Monday, February 23, 2009

Freedom to Read

The week of February 22 to February 28 is the 25th annual Freedom to Read Week in Canada. Taking part in some way, no matter how small, is the perfect way to take a stand against censorship in this country. We each have the freedom of choice to read what we want…and we have no right to tell anyone else what not to read.

Some people were born with a silver spoon in their mouth. I was born with a golden book in my hands. Literature has been a part of my life long before I could ever read the words on the page. But I understood stories…my brother and I would climb into our parent’s bed and plead with our father to tell us a story. Which he did…spoken not in English but in German…fairy tales that stick with me to this day. My love of words was endless and has never been satisfied.

I don’t remember how old I was when I got my first public library card. But I do remember everything about that library. The location, the front door, the check-out desk at the back, the aisles…and exactly where the “Blue Fairy Book” by Andrew Lang sat on the shelf in the corner.

After all that, present to me the idea that books are actually banned…and I’m outraged. Oh I can understand why certain books are challenged and banned. I can understand why some parent may take offense to reading Maurice Sendak’s “In the Night Kitchen ”not because Mickey is baked into a cake but because he’s illustrated in three of those amazing pictures without any clothes on. Yes, naked toddlers are a threat to society. I get that. So don’t read this book to your child. Just don’t tell me I can’t. I read my own daughter this book and I’ve noticed she has no lingering effect after seeing Mickey naked. Yet Sendak’s book continually shows up on the list of challenged books.

And don’t think that censorship and book banning is becoming any less of an occurrence. The Toronto District School Board is currently reviewing Margaret Atwood’s “The Handmaid’s Tale” after a parent complained that their child in grade 12 was reading the book in class. One single complaint that the book “has foul language, anti-Christian overtones, violence, and sexual degradation”. Atwood’s book often makes the challenged list yet is one of the most celebrated books by one of Canada’s most respected novelists and poets. It will be interesting to see what the Toronto District School Board does with this high profile complaint.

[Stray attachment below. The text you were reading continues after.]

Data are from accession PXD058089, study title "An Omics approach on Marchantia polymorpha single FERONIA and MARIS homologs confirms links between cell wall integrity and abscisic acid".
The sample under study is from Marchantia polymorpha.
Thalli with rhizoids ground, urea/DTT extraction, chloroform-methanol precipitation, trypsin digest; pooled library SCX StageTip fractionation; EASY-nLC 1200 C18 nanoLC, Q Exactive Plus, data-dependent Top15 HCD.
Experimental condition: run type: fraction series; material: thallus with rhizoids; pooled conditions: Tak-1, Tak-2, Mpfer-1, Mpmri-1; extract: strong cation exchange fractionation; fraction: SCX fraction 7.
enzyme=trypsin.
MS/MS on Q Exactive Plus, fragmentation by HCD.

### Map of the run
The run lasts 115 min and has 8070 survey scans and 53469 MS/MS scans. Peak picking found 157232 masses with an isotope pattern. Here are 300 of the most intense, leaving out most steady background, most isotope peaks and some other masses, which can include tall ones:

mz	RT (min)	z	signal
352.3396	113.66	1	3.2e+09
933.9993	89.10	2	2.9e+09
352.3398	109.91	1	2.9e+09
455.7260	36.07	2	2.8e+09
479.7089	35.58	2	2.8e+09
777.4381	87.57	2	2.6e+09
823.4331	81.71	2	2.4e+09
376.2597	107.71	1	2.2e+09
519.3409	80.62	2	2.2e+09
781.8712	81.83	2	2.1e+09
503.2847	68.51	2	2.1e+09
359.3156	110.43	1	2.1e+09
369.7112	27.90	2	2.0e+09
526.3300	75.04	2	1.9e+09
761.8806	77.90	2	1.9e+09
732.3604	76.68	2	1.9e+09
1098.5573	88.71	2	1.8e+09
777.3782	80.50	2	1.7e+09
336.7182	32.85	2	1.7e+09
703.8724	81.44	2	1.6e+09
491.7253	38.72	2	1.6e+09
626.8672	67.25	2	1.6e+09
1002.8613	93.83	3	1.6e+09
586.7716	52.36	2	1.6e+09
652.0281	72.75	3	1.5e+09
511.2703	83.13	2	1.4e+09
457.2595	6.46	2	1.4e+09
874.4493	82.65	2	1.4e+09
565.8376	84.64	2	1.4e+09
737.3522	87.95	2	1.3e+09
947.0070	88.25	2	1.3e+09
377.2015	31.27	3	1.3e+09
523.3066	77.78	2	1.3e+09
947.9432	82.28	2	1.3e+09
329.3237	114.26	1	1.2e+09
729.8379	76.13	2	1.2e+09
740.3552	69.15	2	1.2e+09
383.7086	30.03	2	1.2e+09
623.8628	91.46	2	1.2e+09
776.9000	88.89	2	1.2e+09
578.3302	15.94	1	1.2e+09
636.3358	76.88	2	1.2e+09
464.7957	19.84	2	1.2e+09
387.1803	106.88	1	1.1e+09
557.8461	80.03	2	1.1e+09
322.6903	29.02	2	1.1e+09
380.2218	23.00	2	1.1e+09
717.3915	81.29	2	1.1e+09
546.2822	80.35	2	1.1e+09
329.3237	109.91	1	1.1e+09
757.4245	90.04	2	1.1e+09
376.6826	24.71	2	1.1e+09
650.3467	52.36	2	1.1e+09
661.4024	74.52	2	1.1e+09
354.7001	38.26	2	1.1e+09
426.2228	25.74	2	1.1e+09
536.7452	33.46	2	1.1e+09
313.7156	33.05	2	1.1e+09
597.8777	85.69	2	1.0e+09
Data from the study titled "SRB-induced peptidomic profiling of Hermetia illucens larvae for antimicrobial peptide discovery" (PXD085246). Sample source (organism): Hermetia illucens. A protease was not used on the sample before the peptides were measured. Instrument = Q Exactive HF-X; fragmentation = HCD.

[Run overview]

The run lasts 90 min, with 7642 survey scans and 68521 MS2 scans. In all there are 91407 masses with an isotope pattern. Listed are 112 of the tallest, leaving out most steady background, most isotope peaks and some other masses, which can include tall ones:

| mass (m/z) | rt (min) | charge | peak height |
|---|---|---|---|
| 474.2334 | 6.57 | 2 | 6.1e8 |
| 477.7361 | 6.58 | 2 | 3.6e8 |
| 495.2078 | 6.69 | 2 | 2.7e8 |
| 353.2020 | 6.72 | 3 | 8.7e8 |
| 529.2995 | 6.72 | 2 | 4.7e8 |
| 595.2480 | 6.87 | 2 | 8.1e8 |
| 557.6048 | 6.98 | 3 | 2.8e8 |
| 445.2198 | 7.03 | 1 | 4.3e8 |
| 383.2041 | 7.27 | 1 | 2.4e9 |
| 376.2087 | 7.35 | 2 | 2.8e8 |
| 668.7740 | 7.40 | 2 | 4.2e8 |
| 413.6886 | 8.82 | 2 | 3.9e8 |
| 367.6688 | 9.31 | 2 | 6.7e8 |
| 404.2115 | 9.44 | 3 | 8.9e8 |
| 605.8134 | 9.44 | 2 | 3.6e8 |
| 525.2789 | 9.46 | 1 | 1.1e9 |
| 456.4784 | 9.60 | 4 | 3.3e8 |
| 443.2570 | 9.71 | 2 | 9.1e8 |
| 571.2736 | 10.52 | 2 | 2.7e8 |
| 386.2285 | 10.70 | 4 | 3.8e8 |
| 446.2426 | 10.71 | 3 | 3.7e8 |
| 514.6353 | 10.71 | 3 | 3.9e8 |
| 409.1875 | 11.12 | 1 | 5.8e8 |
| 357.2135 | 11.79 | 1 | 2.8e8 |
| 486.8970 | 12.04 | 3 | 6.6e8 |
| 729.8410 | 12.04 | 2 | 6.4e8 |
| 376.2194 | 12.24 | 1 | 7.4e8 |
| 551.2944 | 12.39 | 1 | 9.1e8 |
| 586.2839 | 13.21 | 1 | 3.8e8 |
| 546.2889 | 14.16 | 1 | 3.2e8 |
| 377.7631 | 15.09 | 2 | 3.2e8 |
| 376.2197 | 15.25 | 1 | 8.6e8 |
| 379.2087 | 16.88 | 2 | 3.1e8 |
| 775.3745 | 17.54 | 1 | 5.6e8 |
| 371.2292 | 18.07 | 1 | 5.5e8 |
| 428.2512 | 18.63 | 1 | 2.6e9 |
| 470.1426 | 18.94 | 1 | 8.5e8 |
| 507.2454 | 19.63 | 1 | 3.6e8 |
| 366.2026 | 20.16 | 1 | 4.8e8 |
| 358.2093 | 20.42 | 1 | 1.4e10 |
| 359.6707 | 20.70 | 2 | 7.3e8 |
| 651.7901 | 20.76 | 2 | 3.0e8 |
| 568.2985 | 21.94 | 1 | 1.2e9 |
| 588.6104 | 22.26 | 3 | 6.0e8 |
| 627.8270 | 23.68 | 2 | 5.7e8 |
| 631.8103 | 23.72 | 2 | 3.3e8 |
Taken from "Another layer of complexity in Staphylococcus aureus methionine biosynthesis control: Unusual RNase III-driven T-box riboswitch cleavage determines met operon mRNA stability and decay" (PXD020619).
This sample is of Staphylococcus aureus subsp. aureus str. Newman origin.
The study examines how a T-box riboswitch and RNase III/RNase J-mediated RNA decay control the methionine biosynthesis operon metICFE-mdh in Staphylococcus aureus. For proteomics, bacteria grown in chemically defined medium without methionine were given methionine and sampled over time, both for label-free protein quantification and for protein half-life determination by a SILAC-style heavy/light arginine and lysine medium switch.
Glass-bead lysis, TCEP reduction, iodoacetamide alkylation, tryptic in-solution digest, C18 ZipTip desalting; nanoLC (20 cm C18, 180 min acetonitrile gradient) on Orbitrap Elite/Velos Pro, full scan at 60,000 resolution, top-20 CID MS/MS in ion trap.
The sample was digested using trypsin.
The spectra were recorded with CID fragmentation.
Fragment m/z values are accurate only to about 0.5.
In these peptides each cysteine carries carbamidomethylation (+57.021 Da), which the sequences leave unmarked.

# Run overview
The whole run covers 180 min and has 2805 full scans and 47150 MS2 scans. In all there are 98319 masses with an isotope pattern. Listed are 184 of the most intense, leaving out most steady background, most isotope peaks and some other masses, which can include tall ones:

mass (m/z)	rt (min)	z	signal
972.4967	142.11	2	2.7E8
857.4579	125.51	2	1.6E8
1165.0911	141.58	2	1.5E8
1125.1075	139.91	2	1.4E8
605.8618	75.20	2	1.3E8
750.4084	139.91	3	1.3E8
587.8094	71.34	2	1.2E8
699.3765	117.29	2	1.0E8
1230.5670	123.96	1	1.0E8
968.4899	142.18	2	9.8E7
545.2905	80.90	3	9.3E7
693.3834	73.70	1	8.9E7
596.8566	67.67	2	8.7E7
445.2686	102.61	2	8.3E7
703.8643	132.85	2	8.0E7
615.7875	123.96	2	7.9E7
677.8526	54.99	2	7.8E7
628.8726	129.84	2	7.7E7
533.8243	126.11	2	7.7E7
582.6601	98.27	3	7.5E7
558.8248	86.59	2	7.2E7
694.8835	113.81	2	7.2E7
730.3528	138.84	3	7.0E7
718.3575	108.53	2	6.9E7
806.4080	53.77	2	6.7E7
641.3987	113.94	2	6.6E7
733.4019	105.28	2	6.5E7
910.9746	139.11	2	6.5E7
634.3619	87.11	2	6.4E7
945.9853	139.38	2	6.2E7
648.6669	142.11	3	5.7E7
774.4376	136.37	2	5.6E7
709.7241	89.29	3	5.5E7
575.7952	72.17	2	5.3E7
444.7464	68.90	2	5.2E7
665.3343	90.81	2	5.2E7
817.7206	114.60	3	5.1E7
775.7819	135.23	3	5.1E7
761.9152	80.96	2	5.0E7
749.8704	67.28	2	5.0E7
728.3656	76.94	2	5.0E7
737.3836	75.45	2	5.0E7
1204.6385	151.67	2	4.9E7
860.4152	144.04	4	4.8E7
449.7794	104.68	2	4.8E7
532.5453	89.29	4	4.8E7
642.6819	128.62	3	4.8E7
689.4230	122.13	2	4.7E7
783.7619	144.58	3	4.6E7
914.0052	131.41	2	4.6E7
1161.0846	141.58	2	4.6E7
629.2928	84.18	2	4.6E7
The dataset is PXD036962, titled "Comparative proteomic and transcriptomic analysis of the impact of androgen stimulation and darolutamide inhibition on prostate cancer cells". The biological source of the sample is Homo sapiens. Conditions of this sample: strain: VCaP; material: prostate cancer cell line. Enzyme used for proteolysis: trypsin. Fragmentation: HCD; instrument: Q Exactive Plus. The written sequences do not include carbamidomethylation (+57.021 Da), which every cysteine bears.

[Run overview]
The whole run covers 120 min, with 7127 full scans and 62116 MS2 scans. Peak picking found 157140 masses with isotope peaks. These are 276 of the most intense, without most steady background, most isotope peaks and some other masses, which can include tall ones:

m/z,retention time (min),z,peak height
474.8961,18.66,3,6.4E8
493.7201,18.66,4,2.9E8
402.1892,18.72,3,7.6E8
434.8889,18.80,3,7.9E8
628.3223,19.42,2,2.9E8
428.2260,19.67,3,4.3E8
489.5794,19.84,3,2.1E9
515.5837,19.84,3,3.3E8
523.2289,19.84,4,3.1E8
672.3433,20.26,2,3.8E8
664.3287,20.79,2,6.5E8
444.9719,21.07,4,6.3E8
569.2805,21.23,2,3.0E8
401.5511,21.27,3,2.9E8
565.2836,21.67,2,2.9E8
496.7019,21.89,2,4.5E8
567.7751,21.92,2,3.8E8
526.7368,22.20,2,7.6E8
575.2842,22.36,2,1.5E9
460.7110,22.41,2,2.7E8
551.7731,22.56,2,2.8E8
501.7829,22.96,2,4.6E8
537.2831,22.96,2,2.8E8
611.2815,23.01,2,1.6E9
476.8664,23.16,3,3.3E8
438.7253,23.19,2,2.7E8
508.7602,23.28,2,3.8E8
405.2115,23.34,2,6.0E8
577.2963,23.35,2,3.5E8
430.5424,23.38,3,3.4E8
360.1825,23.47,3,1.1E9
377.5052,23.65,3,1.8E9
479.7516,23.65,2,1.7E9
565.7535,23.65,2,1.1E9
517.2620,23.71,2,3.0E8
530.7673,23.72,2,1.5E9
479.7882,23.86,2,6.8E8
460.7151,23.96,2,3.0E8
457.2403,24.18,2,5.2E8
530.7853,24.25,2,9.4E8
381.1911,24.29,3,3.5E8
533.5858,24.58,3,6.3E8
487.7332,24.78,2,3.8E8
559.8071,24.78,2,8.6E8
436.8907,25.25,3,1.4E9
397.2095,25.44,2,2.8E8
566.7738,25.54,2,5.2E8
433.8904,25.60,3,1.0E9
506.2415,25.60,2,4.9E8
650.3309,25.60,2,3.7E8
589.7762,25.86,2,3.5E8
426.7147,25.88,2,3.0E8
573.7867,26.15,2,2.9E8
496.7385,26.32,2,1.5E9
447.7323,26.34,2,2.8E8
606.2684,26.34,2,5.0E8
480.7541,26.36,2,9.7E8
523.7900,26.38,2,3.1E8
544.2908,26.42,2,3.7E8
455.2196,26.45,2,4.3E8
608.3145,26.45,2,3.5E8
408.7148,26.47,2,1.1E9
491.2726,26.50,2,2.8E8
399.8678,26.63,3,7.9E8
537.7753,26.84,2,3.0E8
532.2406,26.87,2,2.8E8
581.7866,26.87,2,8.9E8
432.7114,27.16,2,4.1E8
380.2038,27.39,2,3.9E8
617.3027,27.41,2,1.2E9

And one last comment, though it pains me to go there since I spend a fortune in this store and now need to re-evaluate my shopping plans in order to take a stand…Indigo Books. In July of 2006 you couldn’t find a copy of the June/July issue of the U.S. published magazine “Free Inquiry” at Indigo. Indigo’s senior vice president for procurement, Joel Silver, said that the missing edition of “Free Inquiry” was an oversight and Indigo would indeed sell the issue. However Tom Flynn, the editor of “Free Inquiry” had a little more to add. Earlier that week he had been told that Indigo wouldn’t be stocking the June/July issue…no reason offered. And that in the future, Indigo would examine future issues to see if it was suitable for sale in Canada.

The real reason for the non-appearance of the June/July issue? Blatant censorship. An essay within its covers by a Princeton professor Peter Singer titled, “The Freedom to Ridicule Religion-and Deny the Holocaust”. Which I encourage you to link to here and read for yourself. Personally….I liked what Singer had to say in his essay: “Freedom of speech is important, and it must include the freedom to say what everyone else believes to be false, and even what many people take to be offensive”.

And now go check out the Challenged Books List and pick up something controversial to read.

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